Thanks for all awards and comments

Dragonflies - Libelle


The dragonflies (Odonata) form an order within the class of insects (Insecta). Of the 5680 known species (as of 2008) [1] in Central Europe occur about 85. The wingspan of the animals is in general between 20 and 110 mm, the type Megaloprepus coerulatus (Zygoptera, Pseudostigmatidae, so a "small" dragonfly), however, can even reach a maximum span of 190 mm.


Die Libellen (Odonata) bilden eine Ordnung innerhalb der Klasse der Insekten (Insecta). Von den 5680 bekannten Arten (Stand: 2008)[1] treten in Mitteleuropa etwa 85 auf. Die Flügelspannweite der Tiere beträgt in der Regel zwischen 20 und 110 mm, die Art Megaloprepus coerulatus (Zygoptera, Pseudostigmatidae; also eine „Klein“libelle) kann allerdings sogar eine maximale Spannweite von 190 mm erreichen.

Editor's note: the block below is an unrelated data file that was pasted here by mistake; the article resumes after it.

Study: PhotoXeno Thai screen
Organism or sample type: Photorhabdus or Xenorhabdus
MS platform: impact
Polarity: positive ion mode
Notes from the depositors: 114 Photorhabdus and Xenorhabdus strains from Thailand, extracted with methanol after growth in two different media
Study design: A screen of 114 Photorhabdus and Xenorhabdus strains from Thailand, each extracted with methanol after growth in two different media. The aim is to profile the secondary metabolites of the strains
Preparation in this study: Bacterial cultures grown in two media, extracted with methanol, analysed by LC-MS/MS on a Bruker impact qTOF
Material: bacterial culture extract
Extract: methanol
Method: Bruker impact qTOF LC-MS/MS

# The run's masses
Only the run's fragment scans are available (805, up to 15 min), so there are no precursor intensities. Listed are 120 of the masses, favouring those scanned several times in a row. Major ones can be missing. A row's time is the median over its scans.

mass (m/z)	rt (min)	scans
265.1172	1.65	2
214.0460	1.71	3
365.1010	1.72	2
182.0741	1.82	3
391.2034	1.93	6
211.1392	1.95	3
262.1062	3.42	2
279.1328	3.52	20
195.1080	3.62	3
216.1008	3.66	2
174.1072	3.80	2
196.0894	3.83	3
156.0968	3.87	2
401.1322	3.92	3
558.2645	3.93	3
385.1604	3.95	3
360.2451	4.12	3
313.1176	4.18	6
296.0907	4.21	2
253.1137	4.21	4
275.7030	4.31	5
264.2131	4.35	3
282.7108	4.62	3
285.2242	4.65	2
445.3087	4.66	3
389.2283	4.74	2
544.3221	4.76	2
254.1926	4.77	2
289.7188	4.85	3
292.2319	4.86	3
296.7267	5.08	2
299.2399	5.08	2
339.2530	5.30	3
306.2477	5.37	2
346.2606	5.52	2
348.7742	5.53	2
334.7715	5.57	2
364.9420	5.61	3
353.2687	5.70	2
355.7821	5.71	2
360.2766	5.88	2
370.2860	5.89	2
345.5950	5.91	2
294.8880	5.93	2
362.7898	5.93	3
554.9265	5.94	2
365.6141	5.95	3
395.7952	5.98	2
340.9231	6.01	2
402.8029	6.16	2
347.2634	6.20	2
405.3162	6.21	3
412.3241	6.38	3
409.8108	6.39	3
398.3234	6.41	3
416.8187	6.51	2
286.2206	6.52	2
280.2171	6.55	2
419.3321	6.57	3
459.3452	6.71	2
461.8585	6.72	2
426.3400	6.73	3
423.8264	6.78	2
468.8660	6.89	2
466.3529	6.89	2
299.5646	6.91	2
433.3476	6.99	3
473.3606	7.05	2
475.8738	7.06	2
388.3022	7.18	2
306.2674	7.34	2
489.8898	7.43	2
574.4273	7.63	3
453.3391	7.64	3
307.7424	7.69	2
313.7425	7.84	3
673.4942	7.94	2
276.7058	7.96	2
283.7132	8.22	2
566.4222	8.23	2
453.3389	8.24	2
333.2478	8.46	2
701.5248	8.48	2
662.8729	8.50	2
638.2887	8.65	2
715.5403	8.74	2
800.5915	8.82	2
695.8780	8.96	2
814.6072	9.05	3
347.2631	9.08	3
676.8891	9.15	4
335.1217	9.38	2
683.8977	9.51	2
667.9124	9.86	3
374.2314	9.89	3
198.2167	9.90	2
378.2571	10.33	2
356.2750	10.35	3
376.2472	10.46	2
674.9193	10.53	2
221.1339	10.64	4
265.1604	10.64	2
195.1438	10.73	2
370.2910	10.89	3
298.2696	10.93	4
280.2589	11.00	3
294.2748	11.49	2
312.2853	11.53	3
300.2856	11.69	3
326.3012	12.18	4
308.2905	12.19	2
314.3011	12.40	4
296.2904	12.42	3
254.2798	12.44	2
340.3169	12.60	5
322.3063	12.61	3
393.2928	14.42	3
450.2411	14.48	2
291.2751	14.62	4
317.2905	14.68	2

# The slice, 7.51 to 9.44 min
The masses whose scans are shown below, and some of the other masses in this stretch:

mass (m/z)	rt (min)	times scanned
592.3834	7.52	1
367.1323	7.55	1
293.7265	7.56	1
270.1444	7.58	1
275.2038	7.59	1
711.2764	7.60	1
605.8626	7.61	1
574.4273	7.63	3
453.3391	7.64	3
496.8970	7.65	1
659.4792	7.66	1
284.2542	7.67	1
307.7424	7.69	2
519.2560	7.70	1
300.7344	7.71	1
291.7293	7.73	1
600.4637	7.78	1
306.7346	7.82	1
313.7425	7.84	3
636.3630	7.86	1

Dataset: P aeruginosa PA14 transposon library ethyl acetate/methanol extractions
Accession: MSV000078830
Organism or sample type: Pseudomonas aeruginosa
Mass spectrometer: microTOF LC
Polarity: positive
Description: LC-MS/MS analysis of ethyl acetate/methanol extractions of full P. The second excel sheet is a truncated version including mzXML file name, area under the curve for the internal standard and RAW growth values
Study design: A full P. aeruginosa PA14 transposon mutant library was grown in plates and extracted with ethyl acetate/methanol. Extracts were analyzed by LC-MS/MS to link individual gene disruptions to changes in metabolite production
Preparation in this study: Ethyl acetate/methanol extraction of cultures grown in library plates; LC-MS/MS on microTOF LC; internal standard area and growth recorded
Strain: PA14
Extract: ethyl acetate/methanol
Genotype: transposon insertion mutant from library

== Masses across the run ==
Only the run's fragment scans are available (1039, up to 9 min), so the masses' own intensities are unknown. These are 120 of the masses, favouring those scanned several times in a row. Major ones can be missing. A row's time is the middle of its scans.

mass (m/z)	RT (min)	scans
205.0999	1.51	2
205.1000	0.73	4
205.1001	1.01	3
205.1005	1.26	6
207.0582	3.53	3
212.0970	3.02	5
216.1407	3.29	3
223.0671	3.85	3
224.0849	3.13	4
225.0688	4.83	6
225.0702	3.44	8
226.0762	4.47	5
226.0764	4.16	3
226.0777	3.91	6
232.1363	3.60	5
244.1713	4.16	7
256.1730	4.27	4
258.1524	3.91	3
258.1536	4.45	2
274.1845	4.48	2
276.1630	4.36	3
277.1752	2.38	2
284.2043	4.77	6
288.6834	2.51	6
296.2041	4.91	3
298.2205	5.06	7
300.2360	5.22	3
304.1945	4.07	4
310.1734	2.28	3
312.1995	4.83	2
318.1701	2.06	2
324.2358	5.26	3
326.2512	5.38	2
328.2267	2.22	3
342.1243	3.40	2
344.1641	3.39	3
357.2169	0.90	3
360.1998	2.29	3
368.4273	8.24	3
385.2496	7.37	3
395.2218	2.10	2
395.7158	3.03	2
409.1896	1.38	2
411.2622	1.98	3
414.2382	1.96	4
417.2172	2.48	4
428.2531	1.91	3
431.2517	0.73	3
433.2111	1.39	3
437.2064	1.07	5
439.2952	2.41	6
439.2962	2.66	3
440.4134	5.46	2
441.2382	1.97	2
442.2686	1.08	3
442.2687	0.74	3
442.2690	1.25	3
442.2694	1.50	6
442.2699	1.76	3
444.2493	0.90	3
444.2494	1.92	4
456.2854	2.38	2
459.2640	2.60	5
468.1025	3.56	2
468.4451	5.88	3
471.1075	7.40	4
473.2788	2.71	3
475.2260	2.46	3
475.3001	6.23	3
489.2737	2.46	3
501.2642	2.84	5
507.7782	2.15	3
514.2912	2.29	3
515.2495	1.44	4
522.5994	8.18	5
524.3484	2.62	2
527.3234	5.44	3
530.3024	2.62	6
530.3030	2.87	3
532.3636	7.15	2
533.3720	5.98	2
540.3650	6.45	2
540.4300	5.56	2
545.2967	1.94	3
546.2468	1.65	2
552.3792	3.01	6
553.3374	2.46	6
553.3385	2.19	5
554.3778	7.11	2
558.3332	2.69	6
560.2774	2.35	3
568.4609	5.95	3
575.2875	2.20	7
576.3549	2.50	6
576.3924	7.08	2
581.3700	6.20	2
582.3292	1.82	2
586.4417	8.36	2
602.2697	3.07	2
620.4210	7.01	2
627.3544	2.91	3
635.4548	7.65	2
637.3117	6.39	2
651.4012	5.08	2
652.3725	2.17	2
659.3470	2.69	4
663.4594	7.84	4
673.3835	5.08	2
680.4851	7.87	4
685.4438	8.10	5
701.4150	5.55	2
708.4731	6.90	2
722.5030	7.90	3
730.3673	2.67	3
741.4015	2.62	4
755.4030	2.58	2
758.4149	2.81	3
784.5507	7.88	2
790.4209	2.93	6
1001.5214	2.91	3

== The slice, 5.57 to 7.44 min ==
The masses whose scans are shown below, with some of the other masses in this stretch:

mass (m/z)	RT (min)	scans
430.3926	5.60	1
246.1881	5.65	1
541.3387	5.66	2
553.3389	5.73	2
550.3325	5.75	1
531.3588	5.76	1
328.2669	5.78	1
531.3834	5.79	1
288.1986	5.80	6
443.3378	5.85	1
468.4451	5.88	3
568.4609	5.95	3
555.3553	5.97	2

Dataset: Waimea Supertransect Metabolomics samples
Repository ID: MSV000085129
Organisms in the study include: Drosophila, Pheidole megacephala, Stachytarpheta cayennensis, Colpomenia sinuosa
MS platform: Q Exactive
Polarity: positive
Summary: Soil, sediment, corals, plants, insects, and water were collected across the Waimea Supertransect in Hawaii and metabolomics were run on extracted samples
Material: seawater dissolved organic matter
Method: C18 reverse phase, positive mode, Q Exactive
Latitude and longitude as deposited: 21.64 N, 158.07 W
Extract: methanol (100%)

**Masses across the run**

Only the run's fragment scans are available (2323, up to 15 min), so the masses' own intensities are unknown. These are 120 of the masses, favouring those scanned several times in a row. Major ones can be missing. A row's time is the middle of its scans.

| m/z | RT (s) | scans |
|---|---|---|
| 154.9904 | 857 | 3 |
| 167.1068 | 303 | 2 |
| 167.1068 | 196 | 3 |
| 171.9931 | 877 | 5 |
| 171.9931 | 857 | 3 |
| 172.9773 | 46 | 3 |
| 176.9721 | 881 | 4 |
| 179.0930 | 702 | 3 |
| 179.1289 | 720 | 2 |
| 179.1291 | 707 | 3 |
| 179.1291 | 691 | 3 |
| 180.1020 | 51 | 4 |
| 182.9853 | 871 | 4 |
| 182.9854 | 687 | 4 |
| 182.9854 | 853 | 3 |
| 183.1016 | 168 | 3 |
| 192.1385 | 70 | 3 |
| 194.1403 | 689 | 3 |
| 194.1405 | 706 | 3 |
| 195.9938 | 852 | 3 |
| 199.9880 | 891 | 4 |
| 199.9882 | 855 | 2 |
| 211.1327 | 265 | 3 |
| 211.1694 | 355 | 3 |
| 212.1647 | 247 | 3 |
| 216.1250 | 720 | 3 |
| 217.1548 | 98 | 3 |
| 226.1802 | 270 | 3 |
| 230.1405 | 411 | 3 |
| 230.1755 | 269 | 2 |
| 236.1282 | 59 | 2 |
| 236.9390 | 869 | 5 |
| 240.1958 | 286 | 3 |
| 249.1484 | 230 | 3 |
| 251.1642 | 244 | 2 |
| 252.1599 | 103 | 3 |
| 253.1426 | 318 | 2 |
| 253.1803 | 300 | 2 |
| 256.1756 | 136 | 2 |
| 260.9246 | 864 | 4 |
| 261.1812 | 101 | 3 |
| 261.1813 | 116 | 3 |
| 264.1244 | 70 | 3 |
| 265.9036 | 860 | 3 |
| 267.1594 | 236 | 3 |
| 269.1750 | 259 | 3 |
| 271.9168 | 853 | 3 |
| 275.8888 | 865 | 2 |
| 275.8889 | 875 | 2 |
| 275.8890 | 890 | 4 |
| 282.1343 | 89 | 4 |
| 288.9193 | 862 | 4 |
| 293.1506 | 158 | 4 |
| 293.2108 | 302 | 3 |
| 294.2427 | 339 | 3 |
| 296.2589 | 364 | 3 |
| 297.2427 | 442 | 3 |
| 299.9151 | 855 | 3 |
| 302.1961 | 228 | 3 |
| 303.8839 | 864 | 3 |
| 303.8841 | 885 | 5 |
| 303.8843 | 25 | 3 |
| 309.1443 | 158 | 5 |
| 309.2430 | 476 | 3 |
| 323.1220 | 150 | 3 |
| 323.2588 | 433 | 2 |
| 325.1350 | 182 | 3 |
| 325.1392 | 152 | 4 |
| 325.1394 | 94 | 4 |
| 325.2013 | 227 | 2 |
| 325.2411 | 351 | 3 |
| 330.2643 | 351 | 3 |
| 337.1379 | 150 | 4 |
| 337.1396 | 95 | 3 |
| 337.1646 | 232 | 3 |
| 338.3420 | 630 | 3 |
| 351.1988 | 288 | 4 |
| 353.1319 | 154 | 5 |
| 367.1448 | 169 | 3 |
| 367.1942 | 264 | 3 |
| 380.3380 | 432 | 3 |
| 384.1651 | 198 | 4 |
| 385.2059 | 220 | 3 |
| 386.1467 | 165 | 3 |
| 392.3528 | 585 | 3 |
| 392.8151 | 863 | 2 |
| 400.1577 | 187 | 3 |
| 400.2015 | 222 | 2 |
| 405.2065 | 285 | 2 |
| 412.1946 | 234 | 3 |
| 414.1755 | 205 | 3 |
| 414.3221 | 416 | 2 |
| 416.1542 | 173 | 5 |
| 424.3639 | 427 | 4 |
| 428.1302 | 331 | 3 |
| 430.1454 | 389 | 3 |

- wikipedia -


violation of copyright will be



illegales downloaden meiner Bilder wird

automatisch strafrechtlich verfolgt


© 02-2013 by

Richard von Lenzano

No crop...just as framed in the camera. File size reduced. Most satisfying detail shot yet of one of these dragonflies. Large is nice.




Nikon D7100. Tamron 180mm macro. 1/400th @ f/13. ISO 1250. EV = 0.0

Dragonflies and damselflies are large, conspicuous insects often found close to fresh water. The Order Odonata is divided into two suborders, the Anisoptera containing the dragonflies, and the Zygoptera containing the damselflies. Odonata closely resemble the oldest flying insects known from fossils. These fossil 'dragonflies' were very large, with one species reaching 71 cm in wingspan.